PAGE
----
Brights discussion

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On the subject of memes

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message 1: by Vanessa (new)

Vanessa (vanessaschlais) | 3 comments Mod
Anyone have resource suggestions (links, books, persons, etc.) or views on the topic of memes?

If you aren't familiar or want a starting point on the topic, Wikipedia's entry is useful:
http://en.wikipedia.org/wiki/Meme

TED's site has piles of videos that are also very interesting to watch on related topics. I strongly suggest watching them!

Here's a cool video of Dan Dennett speaking on the topic. http://www.ted.com/index.php/talks/da...


message 2: by Ellee (new)

Ellee (faustess) I'll send you some articles too. Hope these book suggestions are useful. Some may be & some are probably not. Also, the UCLA library is open to the public if you need more academic resources.


message 3: by Vanessa (new)

Vanessa (vanessaschlais) | 3 comments Mod
Thanks Elf. :)

Have you read/researched much on the subject yourself?


message 4: by Ellee (new)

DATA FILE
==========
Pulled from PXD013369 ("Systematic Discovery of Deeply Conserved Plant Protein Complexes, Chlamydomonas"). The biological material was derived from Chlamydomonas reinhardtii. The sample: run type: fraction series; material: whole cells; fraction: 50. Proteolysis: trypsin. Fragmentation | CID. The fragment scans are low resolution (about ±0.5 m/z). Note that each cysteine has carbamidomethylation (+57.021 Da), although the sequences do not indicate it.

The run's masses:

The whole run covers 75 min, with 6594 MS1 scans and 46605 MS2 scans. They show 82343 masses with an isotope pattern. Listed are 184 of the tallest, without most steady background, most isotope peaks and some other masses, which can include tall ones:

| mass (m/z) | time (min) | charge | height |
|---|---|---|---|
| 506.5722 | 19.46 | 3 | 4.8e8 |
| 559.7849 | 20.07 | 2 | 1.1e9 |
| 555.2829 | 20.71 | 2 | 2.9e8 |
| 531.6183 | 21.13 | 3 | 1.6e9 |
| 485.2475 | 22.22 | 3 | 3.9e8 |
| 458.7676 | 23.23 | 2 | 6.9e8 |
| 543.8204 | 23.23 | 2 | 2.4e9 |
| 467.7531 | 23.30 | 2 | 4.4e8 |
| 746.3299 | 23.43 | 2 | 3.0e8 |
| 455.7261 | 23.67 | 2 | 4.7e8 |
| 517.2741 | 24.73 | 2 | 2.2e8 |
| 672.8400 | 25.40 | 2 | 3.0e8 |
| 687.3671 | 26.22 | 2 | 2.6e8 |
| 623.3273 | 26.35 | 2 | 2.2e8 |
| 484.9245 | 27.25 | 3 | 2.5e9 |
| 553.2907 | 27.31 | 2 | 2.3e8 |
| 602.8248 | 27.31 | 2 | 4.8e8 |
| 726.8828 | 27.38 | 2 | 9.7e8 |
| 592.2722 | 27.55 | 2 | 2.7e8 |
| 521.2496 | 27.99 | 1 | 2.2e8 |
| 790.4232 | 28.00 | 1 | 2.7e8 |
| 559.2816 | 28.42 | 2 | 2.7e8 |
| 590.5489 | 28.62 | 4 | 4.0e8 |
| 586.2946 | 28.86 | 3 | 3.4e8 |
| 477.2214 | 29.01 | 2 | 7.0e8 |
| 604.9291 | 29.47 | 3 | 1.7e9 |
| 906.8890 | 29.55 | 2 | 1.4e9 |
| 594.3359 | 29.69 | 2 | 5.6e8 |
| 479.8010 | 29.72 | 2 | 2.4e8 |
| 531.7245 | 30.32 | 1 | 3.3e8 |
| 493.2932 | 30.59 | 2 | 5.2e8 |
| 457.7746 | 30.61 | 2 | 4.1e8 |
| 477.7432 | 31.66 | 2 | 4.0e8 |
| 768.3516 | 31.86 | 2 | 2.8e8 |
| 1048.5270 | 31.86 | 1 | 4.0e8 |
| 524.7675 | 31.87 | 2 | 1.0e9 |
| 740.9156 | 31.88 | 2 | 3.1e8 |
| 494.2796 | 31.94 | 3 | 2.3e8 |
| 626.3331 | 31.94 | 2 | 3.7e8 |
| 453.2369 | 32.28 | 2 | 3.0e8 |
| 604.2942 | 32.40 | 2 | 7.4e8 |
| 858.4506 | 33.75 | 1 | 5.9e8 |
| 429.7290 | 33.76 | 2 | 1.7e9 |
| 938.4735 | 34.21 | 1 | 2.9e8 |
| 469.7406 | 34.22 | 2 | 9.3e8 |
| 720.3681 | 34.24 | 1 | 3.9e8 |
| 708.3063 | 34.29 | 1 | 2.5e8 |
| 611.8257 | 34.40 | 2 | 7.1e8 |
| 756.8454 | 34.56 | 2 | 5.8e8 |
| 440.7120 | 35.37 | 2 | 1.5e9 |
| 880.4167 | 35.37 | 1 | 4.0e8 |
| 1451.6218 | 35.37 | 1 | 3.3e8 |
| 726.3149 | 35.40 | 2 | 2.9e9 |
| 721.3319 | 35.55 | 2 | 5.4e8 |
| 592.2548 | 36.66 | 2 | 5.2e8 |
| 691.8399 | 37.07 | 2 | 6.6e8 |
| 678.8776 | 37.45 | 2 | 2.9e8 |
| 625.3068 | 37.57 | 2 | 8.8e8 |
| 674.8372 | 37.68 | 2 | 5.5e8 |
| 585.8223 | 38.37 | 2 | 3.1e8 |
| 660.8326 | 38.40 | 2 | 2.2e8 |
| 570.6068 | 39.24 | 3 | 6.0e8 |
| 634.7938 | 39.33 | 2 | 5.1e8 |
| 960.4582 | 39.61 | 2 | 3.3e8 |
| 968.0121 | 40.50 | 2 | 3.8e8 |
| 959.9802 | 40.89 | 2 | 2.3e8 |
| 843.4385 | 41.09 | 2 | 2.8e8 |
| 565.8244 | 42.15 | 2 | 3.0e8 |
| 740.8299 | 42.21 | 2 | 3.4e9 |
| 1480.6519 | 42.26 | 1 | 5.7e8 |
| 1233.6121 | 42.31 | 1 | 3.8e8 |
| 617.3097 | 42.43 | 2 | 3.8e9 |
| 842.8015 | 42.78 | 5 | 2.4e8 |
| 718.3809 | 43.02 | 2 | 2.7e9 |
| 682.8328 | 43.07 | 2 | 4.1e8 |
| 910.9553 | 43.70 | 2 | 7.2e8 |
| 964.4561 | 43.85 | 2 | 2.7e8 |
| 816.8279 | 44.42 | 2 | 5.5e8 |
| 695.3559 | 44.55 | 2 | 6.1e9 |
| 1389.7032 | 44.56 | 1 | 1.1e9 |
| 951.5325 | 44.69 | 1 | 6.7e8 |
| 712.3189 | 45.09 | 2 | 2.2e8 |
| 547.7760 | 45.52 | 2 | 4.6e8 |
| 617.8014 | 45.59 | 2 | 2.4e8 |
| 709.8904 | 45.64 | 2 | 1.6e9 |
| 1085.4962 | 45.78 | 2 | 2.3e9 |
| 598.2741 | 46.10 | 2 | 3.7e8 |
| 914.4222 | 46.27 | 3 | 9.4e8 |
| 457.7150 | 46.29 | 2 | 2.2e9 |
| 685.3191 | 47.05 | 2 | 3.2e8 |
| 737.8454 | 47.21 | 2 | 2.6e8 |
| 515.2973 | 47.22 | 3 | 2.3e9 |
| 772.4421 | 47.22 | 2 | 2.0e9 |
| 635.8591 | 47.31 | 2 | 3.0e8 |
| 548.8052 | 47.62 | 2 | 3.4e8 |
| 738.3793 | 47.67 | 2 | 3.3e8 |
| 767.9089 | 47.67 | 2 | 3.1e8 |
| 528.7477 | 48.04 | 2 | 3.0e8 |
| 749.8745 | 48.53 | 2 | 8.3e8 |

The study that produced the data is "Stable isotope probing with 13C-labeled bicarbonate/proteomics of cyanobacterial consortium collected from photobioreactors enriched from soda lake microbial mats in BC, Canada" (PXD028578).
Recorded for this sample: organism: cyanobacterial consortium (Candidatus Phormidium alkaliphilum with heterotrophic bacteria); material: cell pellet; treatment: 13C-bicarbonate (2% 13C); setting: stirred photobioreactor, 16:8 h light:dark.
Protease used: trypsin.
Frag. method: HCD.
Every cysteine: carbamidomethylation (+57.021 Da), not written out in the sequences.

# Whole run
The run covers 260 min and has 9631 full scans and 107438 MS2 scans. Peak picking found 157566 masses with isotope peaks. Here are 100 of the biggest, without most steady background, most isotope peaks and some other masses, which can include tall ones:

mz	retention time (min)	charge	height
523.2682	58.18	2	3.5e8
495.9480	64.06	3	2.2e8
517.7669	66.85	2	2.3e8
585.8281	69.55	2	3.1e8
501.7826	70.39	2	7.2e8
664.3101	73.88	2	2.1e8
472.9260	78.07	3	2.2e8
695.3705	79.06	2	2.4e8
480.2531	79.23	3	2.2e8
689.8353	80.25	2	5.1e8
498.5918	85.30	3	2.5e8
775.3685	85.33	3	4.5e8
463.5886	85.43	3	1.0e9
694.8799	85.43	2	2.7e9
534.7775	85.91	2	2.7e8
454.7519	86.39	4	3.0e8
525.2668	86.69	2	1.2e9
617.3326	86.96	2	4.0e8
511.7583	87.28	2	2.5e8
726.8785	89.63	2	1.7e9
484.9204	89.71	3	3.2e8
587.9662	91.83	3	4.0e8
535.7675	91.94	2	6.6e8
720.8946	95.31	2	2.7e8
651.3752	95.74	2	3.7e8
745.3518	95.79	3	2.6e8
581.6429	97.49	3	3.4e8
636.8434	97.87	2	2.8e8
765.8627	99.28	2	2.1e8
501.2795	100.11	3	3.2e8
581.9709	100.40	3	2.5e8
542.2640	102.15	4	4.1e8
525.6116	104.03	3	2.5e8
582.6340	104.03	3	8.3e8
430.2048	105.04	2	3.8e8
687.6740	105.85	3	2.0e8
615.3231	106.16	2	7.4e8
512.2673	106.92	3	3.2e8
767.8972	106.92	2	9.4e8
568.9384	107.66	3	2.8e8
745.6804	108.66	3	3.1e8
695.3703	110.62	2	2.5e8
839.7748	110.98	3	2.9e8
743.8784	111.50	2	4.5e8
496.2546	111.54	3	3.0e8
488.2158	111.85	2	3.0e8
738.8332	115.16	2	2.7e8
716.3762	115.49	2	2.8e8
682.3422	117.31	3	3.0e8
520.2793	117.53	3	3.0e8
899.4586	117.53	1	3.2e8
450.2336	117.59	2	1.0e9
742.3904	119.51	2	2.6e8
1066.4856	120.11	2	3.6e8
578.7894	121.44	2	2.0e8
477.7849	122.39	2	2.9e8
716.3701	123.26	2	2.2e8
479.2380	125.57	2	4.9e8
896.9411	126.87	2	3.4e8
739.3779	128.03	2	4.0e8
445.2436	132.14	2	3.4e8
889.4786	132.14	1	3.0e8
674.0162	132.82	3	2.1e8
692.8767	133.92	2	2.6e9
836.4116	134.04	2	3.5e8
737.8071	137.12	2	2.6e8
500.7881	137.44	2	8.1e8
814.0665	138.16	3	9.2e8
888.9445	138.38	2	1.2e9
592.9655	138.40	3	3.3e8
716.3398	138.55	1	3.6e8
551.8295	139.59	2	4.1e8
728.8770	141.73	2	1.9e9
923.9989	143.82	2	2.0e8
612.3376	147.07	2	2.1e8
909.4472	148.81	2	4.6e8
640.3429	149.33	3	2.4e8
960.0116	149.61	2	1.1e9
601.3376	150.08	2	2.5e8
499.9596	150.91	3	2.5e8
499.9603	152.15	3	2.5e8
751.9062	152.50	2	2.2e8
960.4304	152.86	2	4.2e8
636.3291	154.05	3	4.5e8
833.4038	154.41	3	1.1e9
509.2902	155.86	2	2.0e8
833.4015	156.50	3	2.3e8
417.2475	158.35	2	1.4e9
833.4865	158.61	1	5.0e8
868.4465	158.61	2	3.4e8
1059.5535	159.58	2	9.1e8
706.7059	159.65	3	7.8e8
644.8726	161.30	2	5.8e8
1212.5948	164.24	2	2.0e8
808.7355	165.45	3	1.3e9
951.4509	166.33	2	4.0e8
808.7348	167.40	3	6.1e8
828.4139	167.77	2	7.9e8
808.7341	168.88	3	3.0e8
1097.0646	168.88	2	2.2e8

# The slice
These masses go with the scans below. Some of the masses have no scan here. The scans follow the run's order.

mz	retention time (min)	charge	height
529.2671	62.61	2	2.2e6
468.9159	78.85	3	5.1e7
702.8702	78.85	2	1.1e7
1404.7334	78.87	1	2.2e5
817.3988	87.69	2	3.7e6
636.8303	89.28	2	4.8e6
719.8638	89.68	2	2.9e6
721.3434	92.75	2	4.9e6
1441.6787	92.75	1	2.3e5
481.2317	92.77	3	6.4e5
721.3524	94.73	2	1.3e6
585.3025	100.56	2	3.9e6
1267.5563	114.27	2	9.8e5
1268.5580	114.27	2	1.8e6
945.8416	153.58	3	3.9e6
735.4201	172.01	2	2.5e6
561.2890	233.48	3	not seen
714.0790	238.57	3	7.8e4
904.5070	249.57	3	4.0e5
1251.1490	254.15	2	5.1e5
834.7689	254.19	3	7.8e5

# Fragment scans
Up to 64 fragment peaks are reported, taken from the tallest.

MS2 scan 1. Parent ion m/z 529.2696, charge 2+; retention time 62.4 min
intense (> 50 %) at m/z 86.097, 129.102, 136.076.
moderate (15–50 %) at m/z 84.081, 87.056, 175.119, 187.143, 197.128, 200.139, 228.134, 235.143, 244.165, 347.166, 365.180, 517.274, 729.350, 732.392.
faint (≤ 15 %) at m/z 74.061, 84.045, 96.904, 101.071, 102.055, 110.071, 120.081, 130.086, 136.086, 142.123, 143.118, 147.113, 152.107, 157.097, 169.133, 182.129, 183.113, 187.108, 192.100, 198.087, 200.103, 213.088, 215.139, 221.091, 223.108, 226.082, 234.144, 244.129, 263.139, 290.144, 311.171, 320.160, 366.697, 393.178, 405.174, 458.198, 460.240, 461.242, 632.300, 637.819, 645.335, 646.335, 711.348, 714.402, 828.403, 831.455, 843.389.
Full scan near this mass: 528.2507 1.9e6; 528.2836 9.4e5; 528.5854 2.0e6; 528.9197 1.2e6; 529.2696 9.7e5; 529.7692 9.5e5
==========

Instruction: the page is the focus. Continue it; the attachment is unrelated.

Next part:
Ellee (faustess) Truthfully, nope. :) I think Randy read an article about it awhile ago and we talked a little about it then, but nothing formal.

ELFD


message 5: by Jonas (new)

Jonas | 1 comments We had to read some of Susan Blackmore's articles in college if I remember. My general memory of it is that the concept is good because it conveys the ability of cultures to pass along and develop ideas. The general interests and tastes of a culture do get generalized and passed on as somewhat discreet, sometimes contradictory, units and a genetic model is good to represent the culture as a life-form.

The problem is that on some level the analogy kind of breaks down when the theorists (like Blackmore) try to expand it to a larger explanation. There aren't the same kind of evolutionary pressures that affected genetic evolution and also. With the excessive amounts of information movement in our culture developing lots of memes, there doesn't seem to be an actual fight for superior memes that help us deal with the world...

Vee, of anyone, should appreciate the Wittgenstein argument in Wikipedia's article, but I really like the concept and the discussion of how the interworking of those memes could be used to show a cultural map. And I really like the discussion of how far you can push the concept of genetic transmission of cultural ideas.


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